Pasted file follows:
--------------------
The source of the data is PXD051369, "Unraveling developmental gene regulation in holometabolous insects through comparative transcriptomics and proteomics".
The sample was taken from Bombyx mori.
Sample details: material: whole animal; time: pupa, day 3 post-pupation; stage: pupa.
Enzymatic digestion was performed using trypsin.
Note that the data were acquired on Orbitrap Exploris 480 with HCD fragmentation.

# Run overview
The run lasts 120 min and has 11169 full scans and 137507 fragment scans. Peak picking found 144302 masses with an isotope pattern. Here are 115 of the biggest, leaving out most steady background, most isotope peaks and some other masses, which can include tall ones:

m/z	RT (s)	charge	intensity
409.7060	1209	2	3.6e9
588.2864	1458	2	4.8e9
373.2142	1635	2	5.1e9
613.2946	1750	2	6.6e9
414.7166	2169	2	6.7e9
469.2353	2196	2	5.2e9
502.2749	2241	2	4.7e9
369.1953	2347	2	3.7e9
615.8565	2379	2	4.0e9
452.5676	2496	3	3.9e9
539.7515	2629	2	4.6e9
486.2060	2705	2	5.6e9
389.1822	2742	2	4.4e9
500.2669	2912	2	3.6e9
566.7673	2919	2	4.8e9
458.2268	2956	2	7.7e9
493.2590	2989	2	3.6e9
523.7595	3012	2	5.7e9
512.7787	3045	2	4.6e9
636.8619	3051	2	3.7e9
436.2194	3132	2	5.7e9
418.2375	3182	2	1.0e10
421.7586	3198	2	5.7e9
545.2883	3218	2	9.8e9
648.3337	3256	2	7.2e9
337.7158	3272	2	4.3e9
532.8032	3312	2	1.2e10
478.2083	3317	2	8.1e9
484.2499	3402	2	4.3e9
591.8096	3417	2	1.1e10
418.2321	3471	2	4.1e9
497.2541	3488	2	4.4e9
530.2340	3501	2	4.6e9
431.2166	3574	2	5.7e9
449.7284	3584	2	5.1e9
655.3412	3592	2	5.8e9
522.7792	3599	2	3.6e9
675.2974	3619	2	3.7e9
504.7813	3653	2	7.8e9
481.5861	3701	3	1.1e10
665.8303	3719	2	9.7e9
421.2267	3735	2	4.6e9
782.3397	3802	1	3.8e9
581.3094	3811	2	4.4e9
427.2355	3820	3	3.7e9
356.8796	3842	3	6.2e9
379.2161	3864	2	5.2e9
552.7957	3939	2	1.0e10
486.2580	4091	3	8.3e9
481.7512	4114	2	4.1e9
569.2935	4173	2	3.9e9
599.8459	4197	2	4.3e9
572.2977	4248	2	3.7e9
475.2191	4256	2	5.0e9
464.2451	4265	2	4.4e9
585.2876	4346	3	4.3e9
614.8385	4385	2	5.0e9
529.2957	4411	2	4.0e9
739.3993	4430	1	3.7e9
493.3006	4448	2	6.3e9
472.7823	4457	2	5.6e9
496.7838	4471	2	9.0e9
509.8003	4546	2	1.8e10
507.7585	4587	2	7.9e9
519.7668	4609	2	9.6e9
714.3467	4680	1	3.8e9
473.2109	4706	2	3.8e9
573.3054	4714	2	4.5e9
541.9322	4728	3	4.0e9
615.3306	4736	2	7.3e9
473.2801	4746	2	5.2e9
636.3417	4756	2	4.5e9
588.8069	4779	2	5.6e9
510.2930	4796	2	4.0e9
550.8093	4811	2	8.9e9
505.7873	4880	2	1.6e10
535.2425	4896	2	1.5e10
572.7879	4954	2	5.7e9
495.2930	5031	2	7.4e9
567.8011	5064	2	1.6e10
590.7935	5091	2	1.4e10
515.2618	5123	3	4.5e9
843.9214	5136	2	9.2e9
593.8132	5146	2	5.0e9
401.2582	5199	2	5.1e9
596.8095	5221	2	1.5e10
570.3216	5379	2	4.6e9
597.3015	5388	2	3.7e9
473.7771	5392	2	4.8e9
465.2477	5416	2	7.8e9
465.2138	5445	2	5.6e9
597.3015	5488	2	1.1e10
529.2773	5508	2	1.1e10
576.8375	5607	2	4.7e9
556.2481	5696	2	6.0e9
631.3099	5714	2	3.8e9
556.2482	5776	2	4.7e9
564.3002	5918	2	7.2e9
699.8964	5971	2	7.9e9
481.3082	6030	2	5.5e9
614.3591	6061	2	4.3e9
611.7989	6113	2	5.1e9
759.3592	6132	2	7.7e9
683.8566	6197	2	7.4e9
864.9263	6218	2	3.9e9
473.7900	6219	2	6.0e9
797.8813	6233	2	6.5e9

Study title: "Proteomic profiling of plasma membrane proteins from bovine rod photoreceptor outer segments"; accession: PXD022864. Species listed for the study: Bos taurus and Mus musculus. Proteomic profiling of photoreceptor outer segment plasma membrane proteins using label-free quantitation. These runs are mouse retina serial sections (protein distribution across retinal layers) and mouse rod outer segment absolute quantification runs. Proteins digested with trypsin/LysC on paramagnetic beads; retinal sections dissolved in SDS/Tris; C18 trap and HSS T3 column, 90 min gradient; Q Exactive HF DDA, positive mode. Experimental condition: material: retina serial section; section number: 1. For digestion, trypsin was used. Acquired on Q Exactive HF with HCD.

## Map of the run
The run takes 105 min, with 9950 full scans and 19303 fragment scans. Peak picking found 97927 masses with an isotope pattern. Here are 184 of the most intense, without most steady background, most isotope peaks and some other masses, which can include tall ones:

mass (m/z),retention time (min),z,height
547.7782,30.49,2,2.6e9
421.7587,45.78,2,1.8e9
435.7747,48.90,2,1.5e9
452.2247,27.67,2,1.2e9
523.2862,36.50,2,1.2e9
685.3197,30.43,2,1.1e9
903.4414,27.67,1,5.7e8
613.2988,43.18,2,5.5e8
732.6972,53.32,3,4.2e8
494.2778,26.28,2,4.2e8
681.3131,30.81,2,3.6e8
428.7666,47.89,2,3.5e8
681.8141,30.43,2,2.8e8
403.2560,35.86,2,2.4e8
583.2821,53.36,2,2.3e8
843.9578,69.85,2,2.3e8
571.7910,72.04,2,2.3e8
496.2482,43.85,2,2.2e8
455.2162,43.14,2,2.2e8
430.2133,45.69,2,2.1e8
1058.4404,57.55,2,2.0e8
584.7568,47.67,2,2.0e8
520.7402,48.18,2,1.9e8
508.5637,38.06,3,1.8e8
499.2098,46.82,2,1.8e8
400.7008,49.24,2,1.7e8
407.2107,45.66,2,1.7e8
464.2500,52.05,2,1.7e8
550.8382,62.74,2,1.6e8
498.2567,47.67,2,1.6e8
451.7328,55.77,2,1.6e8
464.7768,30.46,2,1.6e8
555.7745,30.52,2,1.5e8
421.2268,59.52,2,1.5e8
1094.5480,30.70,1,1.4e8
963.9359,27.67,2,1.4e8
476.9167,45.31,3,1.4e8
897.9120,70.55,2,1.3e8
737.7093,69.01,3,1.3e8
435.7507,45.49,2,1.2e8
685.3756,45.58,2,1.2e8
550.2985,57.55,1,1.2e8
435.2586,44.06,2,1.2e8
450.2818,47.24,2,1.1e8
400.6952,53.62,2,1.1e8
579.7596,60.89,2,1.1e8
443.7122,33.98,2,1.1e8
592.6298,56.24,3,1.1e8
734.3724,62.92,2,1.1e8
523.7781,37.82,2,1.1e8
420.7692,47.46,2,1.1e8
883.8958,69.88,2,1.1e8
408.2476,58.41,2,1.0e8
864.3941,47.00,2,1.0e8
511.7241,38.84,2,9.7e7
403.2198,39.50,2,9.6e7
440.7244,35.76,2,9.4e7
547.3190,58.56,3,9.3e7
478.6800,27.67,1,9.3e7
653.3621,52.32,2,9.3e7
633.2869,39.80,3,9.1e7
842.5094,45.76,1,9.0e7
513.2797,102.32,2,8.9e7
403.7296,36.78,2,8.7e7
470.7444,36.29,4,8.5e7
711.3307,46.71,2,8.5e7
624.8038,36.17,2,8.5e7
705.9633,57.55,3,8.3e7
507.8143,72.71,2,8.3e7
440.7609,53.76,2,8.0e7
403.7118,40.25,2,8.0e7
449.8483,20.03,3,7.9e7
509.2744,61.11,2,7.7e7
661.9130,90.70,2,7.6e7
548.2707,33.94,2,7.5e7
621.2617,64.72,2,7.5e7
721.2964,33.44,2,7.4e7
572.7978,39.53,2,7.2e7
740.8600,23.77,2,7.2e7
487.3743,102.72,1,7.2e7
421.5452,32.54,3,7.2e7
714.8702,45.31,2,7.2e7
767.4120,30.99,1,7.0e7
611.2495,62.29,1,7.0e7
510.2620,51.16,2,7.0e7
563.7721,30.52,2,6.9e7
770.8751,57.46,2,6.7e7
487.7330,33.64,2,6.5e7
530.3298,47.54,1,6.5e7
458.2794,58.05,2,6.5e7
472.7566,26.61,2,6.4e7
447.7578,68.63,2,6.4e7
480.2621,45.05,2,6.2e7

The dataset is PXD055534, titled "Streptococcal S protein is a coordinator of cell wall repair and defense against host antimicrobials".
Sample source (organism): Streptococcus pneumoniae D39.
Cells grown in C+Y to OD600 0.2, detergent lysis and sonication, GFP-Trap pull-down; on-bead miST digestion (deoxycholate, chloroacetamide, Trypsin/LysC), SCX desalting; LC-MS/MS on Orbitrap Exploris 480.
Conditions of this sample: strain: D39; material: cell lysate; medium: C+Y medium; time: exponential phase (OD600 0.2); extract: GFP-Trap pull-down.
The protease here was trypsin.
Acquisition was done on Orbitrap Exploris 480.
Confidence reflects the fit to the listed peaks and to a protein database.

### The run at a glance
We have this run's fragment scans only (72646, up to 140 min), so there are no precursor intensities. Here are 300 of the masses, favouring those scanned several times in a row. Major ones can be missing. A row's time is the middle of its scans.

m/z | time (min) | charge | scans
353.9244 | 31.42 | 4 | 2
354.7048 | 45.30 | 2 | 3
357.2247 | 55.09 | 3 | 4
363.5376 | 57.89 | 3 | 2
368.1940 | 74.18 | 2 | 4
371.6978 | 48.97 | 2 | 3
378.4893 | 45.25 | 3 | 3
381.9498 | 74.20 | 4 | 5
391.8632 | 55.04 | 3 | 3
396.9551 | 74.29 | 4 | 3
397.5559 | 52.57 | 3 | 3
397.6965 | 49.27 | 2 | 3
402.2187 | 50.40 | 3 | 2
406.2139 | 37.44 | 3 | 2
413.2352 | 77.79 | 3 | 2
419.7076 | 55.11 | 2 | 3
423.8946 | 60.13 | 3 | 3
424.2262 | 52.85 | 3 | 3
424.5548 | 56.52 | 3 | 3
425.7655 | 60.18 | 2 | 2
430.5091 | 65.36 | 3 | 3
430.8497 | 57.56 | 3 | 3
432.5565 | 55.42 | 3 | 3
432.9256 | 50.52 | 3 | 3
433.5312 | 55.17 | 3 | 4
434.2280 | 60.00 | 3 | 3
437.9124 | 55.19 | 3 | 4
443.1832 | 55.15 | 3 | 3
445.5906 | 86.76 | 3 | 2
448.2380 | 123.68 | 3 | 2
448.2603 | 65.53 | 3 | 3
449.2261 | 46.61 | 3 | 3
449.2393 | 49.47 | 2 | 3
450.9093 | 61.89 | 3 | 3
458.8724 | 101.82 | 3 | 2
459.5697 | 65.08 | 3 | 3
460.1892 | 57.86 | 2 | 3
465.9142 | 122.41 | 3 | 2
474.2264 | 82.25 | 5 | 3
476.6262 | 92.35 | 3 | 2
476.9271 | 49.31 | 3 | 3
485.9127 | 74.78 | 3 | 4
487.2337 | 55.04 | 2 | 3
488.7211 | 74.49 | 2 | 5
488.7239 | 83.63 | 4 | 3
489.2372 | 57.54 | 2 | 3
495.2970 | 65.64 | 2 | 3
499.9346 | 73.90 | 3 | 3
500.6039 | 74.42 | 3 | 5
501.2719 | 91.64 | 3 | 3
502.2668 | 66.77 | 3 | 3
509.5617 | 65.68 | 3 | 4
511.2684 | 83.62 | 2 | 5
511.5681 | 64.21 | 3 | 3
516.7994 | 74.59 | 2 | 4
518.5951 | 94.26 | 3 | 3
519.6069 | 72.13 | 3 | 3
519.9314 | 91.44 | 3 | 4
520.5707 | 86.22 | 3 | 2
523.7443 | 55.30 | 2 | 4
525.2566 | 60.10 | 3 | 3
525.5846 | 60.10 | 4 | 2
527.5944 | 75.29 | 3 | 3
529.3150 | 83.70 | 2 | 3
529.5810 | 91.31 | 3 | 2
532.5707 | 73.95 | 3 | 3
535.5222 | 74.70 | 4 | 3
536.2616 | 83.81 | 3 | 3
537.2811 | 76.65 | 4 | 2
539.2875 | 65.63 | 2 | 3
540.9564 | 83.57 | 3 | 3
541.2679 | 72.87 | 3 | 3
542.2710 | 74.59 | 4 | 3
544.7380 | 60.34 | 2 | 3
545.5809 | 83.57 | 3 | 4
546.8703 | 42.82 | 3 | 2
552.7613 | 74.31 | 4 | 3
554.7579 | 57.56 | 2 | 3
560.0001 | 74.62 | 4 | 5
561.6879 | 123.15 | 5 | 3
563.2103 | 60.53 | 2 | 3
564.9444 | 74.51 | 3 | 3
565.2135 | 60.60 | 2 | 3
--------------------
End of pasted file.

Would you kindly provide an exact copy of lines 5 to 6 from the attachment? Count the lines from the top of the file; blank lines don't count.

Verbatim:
Note that the data were acquired on Orbitrap Exploris 480 with HCD fragmentation.

# Run overview